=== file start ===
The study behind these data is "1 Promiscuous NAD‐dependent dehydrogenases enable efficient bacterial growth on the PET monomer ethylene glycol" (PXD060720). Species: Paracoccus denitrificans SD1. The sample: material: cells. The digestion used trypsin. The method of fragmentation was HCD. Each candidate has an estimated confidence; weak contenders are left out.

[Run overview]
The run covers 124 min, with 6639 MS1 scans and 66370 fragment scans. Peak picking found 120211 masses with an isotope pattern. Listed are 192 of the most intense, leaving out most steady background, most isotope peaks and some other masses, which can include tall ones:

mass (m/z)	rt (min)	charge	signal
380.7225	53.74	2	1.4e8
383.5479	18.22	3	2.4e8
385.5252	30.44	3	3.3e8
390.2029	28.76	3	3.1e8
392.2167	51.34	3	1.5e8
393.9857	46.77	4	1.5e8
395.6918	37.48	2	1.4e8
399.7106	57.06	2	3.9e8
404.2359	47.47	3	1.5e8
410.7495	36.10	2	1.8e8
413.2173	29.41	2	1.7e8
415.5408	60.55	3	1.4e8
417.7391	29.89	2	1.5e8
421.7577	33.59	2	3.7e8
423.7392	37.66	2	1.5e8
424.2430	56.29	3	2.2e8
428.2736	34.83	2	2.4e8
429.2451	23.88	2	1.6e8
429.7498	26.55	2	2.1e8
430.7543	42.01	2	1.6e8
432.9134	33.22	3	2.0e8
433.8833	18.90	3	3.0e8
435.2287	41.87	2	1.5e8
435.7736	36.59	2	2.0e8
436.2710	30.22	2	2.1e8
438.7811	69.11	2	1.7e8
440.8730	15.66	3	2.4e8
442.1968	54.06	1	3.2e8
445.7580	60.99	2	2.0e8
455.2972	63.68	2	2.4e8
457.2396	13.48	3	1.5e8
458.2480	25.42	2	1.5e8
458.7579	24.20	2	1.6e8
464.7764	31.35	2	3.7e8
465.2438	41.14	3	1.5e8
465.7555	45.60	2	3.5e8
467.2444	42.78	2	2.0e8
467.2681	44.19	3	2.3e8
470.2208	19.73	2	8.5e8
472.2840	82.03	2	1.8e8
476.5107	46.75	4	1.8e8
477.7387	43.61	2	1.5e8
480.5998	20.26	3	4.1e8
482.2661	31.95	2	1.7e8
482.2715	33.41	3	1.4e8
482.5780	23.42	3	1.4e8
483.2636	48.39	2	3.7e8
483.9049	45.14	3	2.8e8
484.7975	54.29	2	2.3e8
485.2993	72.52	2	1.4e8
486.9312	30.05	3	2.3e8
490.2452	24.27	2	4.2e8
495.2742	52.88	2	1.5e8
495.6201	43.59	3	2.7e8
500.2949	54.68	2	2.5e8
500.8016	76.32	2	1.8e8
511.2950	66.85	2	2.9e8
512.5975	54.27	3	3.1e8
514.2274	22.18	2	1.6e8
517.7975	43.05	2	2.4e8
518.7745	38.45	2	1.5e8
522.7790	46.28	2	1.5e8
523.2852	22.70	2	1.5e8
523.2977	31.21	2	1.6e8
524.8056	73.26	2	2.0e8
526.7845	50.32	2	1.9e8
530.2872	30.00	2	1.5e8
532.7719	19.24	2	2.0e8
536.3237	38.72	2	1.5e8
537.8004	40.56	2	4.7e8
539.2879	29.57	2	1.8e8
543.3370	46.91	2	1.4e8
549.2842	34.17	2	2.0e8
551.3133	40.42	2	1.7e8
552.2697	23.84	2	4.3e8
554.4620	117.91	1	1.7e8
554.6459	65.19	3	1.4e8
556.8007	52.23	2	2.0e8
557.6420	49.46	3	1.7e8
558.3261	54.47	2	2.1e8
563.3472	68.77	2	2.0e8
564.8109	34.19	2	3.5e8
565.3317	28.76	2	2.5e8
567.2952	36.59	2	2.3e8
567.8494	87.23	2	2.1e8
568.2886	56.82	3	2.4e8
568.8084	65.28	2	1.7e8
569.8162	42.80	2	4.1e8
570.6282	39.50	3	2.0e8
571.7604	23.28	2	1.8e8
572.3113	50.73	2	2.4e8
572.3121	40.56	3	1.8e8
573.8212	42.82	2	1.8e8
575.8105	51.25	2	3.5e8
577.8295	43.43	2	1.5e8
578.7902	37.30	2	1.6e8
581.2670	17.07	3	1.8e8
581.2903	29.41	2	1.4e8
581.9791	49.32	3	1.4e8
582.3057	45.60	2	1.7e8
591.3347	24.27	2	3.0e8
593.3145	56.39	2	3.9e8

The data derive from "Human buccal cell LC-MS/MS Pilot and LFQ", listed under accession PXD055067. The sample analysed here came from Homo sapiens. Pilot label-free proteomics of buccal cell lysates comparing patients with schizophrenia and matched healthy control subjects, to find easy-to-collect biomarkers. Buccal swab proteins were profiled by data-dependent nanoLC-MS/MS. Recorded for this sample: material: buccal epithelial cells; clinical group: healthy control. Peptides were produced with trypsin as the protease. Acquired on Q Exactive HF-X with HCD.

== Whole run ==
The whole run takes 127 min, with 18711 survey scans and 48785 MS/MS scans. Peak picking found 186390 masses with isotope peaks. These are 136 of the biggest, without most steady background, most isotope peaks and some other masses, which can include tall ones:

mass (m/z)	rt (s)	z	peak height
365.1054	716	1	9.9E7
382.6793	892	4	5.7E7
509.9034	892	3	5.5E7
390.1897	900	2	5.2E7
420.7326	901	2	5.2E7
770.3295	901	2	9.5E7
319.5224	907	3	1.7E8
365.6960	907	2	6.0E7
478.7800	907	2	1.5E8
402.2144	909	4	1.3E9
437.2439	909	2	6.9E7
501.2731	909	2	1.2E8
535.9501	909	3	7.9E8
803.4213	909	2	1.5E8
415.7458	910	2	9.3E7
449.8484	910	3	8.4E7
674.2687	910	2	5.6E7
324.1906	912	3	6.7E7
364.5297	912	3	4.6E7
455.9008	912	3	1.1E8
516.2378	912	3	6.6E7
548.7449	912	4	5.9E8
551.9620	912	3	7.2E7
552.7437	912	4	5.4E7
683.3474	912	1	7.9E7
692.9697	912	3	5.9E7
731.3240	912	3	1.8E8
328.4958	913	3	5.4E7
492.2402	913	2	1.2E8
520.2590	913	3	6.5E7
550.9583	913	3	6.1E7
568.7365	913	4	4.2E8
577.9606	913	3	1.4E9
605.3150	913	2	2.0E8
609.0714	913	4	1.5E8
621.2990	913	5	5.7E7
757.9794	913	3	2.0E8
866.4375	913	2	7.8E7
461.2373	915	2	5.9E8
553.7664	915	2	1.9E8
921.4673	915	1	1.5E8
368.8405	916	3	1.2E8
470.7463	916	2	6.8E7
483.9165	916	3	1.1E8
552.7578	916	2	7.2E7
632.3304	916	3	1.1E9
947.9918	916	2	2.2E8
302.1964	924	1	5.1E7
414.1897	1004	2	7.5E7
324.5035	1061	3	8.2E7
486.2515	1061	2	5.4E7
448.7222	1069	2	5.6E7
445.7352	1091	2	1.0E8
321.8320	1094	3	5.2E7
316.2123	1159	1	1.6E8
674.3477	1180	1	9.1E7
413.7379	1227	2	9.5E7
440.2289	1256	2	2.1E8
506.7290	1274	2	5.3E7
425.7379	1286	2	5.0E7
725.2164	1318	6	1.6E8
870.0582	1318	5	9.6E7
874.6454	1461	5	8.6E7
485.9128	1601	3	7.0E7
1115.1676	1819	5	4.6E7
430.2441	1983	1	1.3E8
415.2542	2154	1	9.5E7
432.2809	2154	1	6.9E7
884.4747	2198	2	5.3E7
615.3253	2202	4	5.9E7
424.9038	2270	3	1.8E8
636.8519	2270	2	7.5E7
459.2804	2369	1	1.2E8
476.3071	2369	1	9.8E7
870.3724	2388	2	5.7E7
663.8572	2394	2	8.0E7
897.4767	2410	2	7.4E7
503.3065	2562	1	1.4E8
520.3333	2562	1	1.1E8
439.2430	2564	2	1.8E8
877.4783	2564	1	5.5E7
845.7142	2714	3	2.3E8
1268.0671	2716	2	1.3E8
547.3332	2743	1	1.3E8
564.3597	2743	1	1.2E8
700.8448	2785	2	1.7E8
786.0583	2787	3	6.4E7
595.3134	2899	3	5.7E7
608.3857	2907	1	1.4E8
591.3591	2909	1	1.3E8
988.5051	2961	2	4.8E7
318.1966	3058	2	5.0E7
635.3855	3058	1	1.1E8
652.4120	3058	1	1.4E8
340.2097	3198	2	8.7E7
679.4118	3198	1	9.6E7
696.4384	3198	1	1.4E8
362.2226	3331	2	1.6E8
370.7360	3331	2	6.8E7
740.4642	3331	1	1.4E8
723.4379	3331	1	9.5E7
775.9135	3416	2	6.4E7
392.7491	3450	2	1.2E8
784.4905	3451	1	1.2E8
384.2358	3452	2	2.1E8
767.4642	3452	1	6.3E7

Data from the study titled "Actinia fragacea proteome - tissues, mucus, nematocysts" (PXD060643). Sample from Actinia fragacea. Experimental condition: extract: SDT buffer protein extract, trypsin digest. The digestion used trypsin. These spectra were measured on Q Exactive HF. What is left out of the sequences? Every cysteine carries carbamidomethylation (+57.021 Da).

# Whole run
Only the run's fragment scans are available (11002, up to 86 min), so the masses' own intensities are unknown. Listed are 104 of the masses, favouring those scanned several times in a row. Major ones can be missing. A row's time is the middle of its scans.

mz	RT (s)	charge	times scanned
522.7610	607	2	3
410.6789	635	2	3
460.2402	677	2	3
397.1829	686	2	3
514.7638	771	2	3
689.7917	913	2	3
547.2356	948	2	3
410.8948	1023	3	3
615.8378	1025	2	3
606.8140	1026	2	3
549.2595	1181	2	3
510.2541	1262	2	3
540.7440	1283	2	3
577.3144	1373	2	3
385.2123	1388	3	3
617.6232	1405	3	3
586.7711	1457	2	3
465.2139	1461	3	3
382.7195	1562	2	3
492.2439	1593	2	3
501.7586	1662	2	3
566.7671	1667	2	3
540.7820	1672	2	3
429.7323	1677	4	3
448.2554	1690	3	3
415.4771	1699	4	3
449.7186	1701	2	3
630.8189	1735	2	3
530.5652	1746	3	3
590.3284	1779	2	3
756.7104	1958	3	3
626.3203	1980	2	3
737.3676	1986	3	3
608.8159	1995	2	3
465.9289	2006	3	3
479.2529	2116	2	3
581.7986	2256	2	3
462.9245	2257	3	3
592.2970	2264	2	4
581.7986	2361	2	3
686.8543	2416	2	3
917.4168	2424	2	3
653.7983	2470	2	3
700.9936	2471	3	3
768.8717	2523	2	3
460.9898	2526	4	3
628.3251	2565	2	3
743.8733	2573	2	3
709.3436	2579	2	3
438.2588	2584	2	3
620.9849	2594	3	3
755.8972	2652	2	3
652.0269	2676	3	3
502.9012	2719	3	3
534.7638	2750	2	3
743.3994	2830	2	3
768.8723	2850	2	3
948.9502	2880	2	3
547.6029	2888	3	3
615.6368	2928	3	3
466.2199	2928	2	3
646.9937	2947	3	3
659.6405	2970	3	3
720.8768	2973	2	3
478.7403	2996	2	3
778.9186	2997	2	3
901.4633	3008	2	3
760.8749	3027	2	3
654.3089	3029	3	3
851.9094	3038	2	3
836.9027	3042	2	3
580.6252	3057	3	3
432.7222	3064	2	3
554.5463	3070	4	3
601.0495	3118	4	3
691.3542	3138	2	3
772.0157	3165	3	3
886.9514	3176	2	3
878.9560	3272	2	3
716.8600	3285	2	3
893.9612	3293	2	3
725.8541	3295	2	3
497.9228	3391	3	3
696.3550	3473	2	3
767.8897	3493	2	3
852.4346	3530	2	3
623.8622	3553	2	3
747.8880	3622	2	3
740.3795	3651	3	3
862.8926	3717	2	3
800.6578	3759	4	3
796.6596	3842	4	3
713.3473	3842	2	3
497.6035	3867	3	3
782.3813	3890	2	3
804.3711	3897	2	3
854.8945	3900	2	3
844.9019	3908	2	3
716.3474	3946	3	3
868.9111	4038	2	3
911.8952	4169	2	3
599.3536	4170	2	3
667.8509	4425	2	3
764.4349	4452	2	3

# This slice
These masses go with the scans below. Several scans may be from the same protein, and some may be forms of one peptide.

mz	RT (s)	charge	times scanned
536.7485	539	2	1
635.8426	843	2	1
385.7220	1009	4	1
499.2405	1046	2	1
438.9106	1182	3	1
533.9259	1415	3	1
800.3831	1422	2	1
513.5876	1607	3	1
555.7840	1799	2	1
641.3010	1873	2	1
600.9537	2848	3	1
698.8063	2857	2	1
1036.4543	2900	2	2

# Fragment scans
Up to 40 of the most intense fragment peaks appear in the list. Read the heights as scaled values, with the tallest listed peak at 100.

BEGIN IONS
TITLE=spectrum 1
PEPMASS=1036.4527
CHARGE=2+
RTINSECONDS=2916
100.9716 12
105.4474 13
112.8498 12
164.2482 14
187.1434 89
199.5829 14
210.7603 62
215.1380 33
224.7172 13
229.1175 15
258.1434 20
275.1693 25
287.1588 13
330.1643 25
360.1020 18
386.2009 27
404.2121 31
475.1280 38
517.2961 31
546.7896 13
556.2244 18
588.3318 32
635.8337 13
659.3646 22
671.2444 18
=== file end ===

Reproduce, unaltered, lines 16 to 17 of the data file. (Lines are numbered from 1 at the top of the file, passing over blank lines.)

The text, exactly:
415.5408	60.55	3	1.4e8
417.7391	29.89	2	1.5e8